Editor’s Note: This whiskey was provided to us as a review sample by Laws Whiskey House. This in no way, per our editorial policies, influenced the final outcome of this review. It should also be noted that by clicking the buy link towards the bottom of this review our site receives a small referral payment which helps to support, but not influence, our editorial and other costs.
Eight years ago, Laws Whiskey House in Denver launched the first bottled-in-bond whiskey in Colorado. Now on the sixth batch of their Four Grain Bourbon, this whiskey doubles the mandatory aging requirements. That’s right, the Four Grain Bourbon is matured for eight years! That’s a lot of time in a federally bonded warehouse.
Because bottled-in-bond whiskey has to be distilled by one distiller in one season, you can find the Four Grain Bourbon Batch 6 with two dictated labels. #6-S and #6-F for spring or fall. Either way both labels were distilled in 2013. There are not a lot of whiskeys with a four grain mash bill on the market. I, myself, love four grain mash bills for their complexity and depth. At Bardstown World’s Top Whiskey Taster Finals, I won the blending round of the competition by using sixty percent four grain whiskey.
The Laws Whiskey House Four Grain Bonded mash bill consists of sixty percent corn, twenty percent heirloom wheat, ten percent heirloom rye, and ten percent heirloom malted barley. The rye and wheat are grown in the San Luis Valley at Cody Family Farms. The wheat is the same Centennial Wheat variety in their limited edition whiskey, which provides “an abundance of fruit and floral notes.” The rye on the other hand provides sweet, nutty, and peppery flavors due to the soil makeup in the valley.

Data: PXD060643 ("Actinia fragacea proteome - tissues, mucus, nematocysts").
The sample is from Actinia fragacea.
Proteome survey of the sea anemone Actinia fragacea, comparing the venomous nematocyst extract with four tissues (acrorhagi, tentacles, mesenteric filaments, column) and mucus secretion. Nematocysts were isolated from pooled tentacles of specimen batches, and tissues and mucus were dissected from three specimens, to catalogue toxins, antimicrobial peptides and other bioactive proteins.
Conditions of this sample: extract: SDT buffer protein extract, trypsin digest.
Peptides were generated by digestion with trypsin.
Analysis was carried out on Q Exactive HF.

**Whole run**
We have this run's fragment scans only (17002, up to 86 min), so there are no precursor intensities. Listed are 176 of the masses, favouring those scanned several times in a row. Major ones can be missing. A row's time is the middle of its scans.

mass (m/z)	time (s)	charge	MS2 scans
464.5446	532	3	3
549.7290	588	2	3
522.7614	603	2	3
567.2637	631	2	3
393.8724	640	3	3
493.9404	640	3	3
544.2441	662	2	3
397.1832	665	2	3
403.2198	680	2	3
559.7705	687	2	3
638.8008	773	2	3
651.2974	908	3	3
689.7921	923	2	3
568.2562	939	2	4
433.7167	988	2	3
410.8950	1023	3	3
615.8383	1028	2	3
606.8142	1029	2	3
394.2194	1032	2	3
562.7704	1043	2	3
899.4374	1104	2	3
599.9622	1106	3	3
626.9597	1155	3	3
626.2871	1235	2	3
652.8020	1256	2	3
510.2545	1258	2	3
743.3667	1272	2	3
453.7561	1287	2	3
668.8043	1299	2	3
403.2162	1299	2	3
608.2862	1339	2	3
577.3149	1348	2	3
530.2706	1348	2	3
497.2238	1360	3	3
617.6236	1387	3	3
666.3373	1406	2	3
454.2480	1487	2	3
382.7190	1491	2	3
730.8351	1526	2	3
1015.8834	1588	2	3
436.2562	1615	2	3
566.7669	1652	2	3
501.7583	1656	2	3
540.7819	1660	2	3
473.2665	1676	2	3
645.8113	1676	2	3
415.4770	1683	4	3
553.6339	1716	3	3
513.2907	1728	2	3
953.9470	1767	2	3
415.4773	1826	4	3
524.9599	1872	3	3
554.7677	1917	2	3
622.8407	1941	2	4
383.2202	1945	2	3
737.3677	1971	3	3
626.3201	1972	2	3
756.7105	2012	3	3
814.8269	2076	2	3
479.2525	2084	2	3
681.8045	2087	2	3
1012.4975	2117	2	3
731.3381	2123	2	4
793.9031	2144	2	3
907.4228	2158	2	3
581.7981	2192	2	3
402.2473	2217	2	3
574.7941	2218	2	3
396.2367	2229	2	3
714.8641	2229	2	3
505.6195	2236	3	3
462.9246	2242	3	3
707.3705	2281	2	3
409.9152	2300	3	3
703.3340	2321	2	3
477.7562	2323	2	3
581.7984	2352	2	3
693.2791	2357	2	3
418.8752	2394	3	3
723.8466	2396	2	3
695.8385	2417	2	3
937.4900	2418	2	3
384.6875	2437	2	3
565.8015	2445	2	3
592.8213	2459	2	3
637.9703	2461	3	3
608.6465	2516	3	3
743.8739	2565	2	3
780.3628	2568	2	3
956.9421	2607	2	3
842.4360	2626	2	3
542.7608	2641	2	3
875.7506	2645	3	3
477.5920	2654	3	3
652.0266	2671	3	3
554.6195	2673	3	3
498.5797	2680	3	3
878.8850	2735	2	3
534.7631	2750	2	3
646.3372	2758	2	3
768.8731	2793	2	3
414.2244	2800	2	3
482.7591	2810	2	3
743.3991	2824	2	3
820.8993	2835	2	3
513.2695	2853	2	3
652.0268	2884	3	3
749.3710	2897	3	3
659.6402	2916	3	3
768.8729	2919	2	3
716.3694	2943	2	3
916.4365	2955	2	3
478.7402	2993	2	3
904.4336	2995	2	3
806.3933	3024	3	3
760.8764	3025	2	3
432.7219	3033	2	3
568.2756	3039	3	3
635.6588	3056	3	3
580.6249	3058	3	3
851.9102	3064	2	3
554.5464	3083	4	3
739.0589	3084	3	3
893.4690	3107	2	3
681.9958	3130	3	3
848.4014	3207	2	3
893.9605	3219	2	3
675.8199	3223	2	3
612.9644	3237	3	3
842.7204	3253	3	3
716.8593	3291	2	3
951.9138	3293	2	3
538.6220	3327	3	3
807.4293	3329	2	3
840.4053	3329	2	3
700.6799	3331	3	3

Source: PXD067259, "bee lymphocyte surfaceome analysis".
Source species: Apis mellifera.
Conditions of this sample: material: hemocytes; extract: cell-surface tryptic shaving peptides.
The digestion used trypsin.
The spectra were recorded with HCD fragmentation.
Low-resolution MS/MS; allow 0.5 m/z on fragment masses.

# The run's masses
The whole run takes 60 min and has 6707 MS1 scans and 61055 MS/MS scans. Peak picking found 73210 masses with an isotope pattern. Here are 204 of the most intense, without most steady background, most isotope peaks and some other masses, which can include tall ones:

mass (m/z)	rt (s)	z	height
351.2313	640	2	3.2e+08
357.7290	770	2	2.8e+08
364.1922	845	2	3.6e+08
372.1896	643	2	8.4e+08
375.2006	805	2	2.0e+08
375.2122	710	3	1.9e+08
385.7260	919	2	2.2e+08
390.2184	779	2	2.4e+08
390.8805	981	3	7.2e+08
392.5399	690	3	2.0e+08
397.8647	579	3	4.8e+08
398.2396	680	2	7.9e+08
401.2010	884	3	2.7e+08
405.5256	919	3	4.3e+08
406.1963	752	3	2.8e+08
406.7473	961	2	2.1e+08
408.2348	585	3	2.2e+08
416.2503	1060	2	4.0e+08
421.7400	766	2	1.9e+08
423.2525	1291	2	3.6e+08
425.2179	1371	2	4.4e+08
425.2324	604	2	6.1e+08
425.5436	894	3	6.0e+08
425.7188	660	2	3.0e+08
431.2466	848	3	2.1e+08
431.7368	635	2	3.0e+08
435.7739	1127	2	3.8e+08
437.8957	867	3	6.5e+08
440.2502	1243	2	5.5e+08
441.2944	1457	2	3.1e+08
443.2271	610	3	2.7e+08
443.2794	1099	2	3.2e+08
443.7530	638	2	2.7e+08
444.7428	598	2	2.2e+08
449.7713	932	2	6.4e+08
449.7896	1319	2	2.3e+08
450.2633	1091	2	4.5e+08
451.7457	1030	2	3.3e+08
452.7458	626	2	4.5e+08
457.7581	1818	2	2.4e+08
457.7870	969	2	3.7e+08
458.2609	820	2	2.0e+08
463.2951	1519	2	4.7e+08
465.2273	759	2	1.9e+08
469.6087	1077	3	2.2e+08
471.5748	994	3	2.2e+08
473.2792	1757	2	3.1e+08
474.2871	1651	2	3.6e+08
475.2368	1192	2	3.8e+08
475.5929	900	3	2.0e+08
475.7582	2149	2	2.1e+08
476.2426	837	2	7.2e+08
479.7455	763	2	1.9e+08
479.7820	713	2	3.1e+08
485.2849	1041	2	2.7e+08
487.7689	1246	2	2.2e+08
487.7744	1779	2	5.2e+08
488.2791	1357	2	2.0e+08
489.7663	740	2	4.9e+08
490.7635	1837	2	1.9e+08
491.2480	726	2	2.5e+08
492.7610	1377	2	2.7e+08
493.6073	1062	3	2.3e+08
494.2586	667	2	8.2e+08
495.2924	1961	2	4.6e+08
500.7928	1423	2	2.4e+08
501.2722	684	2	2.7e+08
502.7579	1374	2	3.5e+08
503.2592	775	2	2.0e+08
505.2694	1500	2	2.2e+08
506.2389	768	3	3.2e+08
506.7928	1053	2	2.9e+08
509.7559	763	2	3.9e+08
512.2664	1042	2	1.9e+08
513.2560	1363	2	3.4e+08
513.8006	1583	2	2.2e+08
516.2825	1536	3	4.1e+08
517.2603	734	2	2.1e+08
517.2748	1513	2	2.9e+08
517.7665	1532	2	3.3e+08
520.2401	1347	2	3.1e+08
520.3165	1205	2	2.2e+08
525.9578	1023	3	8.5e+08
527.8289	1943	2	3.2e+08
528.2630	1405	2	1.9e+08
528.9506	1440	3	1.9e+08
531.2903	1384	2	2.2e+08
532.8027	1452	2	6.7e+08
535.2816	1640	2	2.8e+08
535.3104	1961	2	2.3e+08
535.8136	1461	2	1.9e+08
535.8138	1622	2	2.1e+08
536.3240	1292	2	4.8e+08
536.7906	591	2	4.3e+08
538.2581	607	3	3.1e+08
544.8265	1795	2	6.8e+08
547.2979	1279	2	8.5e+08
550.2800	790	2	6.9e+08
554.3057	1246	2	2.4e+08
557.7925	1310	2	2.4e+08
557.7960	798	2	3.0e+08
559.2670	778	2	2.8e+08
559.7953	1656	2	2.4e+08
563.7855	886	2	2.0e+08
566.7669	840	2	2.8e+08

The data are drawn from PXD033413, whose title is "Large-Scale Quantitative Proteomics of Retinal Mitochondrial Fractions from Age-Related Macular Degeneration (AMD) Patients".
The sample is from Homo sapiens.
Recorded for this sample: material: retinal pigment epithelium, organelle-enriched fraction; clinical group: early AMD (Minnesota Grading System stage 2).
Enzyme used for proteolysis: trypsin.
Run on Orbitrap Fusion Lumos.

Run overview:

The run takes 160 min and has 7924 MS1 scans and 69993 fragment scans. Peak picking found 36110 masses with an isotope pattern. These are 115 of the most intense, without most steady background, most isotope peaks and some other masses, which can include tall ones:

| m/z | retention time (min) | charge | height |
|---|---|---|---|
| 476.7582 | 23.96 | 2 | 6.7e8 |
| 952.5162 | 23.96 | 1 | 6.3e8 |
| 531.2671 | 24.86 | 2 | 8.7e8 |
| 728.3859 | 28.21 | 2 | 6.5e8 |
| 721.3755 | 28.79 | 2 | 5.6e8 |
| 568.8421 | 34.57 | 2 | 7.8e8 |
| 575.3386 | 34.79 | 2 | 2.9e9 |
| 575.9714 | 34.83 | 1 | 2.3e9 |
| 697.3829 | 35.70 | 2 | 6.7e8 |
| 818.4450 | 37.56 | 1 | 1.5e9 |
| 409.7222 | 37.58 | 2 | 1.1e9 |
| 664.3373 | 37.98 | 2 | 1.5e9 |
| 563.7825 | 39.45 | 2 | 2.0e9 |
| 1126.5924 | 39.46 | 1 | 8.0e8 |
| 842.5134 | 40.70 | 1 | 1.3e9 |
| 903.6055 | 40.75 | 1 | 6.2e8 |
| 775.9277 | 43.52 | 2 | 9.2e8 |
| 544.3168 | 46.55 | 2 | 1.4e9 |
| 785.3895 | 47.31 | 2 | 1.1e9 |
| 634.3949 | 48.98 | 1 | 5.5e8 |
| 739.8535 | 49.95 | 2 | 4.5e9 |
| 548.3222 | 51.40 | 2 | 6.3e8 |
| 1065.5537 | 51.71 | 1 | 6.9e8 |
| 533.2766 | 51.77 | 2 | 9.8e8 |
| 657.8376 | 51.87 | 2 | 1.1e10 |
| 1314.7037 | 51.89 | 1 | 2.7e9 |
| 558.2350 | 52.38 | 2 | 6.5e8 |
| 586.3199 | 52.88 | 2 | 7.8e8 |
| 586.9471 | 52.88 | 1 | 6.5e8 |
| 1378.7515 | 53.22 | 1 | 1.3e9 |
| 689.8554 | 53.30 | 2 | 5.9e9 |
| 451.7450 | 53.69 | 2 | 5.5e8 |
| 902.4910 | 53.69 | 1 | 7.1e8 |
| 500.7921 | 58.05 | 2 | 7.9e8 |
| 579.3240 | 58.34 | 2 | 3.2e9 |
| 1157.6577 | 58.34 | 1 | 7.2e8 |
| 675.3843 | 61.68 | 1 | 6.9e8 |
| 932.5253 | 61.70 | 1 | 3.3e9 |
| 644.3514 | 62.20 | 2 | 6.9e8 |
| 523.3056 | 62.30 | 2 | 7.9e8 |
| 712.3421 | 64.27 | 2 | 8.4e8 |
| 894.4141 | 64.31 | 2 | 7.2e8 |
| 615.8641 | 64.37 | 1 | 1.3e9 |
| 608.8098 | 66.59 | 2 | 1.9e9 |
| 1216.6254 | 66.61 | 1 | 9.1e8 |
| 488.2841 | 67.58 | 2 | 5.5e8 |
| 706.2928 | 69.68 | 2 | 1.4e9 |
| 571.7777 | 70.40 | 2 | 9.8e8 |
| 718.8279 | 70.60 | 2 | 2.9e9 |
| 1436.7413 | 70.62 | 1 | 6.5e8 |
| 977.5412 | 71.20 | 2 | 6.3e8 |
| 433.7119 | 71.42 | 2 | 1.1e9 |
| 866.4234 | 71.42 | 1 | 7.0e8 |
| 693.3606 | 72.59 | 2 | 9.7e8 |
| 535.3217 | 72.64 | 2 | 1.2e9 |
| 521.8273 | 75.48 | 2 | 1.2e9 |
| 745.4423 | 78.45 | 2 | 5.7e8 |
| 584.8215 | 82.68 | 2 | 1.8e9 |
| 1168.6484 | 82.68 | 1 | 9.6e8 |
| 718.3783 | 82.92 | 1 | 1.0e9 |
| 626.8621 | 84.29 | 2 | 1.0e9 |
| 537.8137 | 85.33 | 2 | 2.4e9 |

With the heirloom grains, there is sure to be a lot of flavor in the Laws Whiskey Four Grain Bourbon Bonded. Let’s see how the extra four years of aging brings them out.
Tasting Notes: Laws Whiskey House Four Grain Bourbon Bonded (Batch 6)
Vital Stats: 50% ABV. 100 proof. Bottled-in-Bond. Mash bill is 60% corn, 20% heirloom wheat, 10% heirloom rye, and 10% heirloom malted barley. 750ml $79.99.
Appearance: Coppery hazelnut
Nose: Only a slight whiff of acetone aggravates the nostrils, but it disappears quickly. The whiskey is a mixture of fruity, floral, and grassy. Tobacco and oak overlay cinnamon sticks and orange oil. In the background, there is a little hint of banana pudding. The middle is abundant with plum, cardamom, and almond extract, which reminds me of my Auntie Kay’s Vinarterta. Near the end of the nose, I am reminded of a nightcap of Port.
Palate: The grain is pronounced giving a soft and velvety mouthfeel. There is a little too much hay throughout the dram. While there is a simple sugary sweetness to it, overall it is more savory. Lots of cinnamon and oak can be found, which adds a tannic taste.
The Laws Four Grain Bourbon Bonded (Batch 6) is one of those whiskies where the nose is absolutely divine and complex but does not translate to the palate. While I appreciate that it is a more savory bourbon, I cannot get past all the cinnamon and hay. This four grain bourbon may do better if you find the right dish to pair it with.
User Review3.17 (6 votes)
Von Payne Black Whiskey Releasing Batch #4
Coffee Review: Don Pablo Canadian Whisky And Maple Infused Coffee
Country Music Star Ryan Bingham Unveils A Bourbon
Interview: Trey Zoeller Talks All Things Jefferson’s Bourbon
Whisky Review: Glengoyne Legacy Series Chapter Three
New Glenfarclas 50-Year-Old Single Malt Celebrates A Special Tenure
Coffee Review: Don Pablo Irish Whiskey And Vanilla Infused Coffee
Coffee Review: Don Pablo Bourbon Infused Coffee
Macaloney’s Triple-Distilled Single Pot Still Whisky Range Introduced
Lux Row Distillers Introduces Rebel 100 Rye
Courtney Kristjana is a leading whiskey taster in the country. She left a career in Gerontology after an article on Heather Greene inspired her to follow her passion for whiskey. She is studying to become a Master of Scotch and someday hopes she is nominated for the Keepers of the...